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William Shakespeare Macbeth Introduction Essay

Guilt and Conscience in Shakespeare’s Macbeth Essay

1304 Words6 Pages

In Shakespeare’s Macbeth, the theme of guilt and conscience is one of many explored throughout the play. Macbeth, is a well respected Scottish noble who in the beginning of the play is a man everyone looks up to; however as the play progresses he makes a number of bad decisions. Eventually, as a result of his actions he suffers guilt and this plays heavily upon his character until his personality is completely destroyed. Shakespeare uses a range of techniques in order to develop this theme such as, characters, imagery.

Shakespeare uses the title character of Macbeth to effectively develop the theme of guilt and conscience in his play. Several times in the play we see Macbeth’s character crumbling as a result of a guilty conscience. At…show more content…

Macbeth’s conscience is further tormented after he kills Duncan. He begins to get paranoid and hallucinates, hearing voices saying, “Sleep, Sleep no more! For Macbeth has murdered sleep”.
As well as seeing the ghost of his murdered friend Banquo at the diner table, he also develops insomnia, and goes so far on as to suggest that he is jealous of Duncan because he can sleep forever whereas he cannot sleep at all. He also loses his appetite and can no longer eat well; this shows that his insides are turning with the memory that he himself had killed a King who had been so good to him and to Scotland. After getting Banquo killed, Macbeth sees his ghost at the banquet with twelve bloody gashes in his head; this makes Macbeth completely insane in an instant. He is not only scared by seeing the ghost of Banquo, but also by the thought that he had done these horrible things, and that his soul would be haunted by his murdered friends ghost for ever. It is through the main characters of Macbeth and Lady Macbeth that this theme of guilt and conscience is so vividly portrayed.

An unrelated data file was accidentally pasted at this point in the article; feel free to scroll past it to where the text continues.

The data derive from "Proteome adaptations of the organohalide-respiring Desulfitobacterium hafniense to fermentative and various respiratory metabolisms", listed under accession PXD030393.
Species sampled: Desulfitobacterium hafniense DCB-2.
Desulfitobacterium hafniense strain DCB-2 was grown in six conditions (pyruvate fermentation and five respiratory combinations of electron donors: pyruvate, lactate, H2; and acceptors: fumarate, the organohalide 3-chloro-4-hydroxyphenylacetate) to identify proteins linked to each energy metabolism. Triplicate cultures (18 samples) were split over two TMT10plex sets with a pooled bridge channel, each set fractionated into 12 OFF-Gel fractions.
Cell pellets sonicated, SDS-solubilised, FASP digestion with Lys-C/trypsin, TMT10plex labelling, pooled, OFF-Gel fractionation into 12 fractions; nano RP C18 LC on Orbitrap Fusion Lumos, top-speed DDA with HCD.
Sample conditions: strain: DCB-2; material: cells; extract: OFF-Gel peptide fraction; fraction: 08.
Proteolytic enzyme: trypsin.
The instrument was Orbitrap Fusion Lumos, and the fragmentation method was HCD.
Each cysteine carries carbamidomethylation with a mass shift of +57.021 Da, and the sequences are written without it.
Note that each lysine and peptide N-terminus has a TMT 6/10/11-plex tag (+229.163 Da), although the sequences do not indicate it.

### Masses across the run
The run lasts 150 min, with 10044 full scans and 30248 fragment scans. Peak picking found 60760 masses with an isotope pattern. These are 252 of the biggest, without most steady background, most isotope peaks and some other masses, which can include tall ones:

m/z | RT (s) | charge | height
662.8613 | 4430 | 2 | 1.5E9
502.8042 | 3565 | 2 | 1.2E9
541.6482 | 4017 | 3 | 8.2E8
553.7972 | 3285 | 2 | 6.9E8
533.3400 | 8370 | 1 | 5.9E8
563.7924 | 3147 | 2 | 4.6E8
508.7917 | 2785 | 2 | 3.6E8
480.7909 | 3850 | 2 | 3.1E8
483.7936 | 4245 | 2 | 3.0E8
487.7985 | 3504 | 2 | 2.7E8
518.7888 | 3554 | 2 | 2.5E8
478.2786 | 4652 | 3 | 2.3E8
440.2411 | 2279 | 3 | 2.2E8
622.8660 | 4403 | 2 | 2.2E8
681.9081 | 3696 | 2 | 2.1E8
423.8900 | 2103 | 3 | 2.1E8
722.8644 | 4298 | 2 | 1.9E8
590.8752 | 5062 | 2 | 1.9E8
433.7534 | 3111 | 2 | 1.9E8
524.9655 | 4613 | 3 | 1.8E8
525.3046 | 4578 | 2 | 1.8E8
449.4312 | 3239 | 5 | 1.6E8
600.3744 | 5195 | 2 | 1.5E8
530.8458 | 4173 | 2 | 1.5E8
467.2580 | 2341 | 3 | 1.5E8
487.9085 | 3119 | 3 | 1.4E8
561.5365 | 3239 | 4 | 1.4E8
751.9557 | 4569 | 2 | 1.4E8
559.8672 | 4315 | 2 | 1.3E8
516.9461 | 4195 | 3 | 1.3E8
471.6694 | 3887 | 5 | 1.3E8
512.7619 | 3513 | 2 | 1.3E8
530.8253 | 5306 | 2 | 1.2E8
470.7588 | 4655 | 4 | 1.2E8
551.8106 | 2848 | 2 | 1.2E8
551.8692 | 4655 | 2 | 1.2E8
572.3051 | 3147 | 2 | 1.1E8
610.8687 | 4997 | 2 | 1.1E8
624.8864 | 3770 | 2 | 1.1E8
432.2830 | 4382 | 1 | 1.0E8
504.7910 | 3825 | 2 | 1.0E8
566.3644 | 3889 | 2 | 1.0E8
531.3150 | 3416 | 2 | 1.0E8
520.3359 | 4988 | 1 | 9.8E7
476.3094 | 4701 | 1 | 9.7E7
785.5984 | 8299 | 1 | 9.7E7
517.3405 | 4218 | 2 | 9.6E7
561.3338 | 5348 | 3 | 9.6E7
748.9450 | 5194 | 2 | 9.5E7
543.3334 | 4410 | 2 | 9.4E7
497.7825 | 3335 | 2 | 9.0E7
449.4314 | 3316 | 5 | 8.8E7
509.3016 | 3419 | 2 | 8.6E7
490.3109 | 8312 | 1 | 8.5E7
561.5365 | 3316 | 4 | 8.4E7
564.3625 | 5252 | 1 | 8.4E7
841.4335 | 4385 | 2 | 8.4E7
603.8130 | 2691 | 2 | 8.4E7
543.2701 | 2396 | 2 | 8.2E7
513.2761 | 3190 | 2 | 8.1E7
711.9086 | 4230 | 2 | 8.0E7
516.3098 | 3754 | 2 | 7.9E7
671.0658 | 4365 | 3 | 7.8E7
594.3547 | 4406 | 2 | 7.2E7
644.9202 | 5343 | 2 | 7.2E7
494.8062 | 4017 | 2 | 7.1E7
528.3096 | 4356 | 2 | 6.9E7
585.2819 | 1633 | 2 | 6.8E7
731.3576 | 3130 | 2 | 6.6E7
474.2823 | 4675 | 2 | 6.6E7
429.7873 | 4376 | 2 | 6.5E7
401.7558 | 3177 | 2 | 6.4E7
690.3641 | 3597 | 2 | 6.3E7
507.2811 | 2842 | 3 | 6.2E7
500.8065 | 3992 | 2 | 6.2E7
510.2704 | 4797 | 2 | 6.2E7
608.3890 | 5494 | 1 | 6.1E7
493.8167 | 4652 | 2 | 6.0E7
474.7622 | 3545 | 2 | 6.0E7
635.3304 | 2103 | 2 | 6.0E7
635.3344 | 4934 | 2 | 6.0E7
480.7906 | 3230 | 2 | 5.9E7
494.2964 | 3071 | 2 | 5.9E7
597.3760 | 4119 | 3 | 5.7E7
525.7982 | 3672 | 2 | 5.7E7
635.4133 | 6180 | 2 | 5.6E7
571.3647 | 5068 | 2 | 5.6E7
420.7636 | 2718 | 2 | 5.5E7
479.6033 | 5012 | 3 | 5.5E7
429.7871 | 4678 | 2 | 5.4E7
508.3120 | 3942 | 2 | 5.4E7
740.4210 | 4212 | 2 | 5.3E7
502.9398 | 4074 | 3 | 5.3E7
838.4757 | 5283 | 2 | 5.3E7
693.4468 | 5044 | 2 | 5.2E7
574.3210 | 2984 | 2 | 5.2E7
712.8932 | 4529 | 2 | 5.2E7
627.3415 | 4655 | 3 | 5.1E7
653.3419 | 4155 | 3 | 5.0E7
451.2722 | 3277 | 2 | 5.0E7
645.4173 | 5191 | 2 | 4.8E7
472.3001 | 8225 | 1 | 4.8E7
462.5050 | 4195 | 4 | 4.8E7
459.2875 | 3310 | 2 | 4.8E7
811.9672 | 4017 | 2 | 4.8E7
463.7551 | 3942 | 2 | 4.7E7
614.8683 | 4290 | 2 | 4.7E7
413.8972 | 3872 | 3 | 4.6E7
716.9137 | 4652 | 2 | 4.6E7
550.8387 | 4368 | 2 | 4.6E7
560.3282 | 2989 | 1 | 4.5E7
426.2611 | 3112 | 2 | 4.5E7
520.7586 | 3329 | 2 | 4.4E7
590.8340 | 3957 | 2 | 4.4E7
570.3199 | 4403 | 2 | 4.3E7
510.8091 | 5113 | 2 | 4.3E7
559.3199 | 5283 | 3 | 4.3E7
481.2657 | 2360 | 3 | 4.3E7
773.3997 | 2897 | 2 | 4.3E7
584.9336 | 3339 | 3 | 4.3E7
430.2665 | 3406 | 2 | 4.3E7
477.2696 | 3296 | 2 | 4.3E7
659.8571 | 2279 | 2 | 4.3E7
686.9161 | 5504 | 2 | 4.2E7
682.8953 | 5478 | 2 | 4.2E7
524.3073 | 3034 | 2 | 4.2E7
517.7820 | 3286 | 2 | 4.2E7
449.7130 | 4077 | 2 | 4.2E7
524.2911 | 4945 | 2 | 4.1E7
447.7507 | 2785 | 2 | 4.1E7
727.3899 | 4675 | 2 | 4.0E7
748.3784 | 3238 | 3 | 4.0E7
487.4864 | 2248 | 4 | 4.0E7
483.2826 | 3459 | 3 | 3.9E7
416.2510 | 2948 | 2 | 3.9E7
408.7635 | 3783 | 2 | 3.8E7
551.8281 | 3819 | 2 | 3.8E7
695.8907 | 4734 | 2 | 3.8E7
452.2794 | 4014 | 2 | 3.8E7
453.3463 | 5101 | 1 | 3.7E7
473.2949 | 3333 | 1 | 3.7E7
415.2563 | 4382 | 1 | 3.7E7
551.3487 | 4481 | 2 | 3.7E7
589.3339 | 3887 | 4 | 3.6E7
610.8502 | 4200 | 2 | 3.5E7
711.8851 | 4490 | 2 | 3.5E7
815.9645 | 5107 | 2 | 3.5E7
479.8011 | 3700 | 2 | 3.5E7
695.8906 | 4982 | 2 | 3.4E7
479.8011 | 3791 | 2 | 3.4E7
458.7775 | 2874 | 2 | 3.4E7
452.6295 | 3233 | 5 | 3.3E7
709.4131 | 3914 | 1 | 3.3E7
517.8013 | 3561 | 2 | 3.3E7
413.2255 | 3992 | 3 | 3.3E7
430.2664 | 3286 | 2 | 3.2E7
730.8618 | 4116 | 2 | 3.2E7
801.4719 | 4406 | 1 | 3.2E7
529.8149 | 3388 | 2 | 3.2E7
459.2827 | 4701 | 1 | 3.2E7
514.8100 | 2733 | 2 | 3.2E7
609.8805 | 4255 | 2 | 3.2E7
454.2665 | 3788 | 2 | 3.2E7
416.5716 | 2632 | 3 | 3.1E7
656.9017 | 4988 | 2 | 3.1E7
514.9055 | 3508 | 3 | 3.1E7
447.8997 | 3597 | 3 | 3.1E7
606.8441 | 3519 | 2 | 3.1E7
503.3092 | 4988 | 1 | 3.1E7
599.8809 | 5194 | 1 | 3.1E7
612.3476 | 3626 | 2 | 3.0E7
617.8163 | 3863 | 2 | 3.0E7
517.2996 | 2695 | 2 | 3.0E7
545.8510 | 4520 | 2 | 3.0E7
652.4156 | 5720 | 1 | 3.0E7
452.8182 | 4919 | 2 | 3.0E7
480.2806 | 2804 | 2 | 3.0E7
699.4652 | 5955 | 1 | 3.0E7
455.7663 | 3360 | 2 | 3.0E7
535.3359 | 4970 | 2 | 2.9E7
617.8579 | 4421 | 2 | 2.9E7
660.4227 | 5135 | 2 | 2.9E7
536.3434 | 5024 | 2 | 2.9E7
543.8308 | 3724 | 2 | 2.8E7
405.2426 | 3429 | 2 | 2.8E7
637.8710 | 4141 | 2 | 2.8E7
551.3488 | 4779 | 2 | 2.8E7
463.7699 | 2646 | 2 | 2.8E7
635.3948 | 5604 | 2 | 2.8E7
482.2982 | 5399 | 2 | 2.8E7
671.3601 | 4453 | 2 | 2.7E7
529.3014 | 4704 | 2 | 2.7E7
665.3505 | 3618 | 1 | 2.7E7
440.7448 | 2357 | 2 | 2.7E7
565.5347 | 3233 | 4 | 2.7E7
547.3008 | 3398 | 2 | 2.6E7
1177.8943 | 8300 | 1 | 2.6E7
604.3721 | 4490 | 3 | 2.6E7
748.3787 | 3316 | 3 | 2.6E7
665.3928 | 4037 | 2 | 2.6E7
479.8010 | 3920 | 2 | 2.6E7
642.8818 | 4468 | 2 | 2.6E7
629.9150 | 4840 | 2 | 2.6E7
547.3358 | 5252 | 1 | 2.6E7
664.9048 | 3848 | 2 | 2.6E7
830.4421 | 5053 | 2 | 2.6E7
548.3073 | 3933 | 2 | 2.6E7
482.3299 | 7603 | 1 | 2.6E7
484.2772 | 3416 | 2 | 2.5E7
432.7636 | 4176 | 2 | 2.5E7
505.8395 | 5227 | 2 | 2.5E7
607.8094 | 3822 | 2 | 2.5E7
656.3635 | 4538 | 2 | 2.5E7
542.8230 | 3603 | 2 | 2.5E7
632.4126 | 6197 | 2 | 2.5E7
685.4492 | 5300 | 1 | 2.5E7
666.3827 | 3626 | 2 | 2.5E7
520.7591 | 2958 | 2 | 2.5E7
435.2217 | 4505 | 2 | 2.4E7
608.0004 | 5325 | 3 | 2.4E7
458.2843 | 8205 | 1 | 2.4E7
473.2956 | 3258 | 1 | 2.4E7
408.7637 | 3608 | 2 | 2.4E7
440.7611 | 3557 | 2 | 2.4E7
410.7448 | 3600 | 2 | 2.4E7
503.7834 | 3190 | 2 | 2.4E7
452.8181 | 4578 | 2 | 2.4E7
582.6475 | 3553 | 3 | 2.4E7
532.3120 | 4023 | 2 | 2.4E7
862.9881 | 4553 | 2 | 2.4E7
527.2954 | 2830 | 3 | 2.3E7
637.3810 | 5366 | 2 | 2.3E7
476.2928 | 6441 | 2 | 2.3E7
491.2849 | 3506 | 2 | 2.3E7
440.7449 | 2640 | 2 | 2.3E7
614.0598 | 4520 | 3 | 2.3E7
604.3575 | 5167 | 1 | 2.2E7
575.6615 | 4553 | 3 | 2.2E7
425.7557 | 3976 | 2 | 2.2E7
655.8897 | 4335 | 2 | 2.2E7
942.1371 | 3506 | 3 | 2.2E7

Likewise at the beginning of the play Lady Macbeth is a very strong character, but this strength crumbles as the play progresses due to her guilty conscience. At the beginning Lady Macbeth tries to muster the strength to force her kind natured husband into killing Duncan. She says things like, “unsex me here” in an attempt to muster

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William Shakespeare's Macbeth Essay example

483 Words2 Pages

William Shakespeare's Macbeth

Shakespeare's use of a soliloquy is an important factor of the play. It is usually used when a character wants to express his or her thoughts and feelings when alone. Macbeth's soliloquy takes place just before he leaves to kill Duncan. He is very nervous and anxious about his decision and is reassuring himself that he is doing the right thing.

Throughout Macbeth's speech, he uses a variety of tones which creates an atmosphere within the soliloquy. Macbeth may be talking very softly and quietly incase anyone is listening to him which creates a sense of secrecy and guilt. He seems to have the tendency to talk quite quickly, because he wants it all over and done…show more content…

Macbeth can't stand the anticipation any more and leaves to kill Duncan before his words change his mind. The structure of the soliloquy shows how confused Macbeth really is. It is a very long piece, which gives the impression that Macbeth is almost rambling as if he was loosing his mind. At the beginning of the soliloquy, Macbeth speaks in shorter sentences giving the impression that he is very tense and that he has the sense of urgency. He has decided to commit treason and now wants to get it over and done with. The use of shorter sentences also creates a picture of confusion and uncertainty. "I have thee not, and yet I see thee still." This antithesis further highlights Macbeth's confusion and self doubts. We see Macbeth asking questions which emphasizes that he has doubts and worries about what he is going to do. "Is this a dagger which I see before me, the handle toward my hand?" Here he is unsure of what he can see, it's like he can't believe his eyes. Towards the end of the soliloquy the sentences become longer, and Macbeth seems to sound calmer and more prepared.

Shakespeare's choice of vocabulary fits the theme of 'Murder'. This is very affective and creates a very clear image. 'Blood' is a key word in the play not only just in Macbeth's soliloquy. It reminds the audience of the murder which is about to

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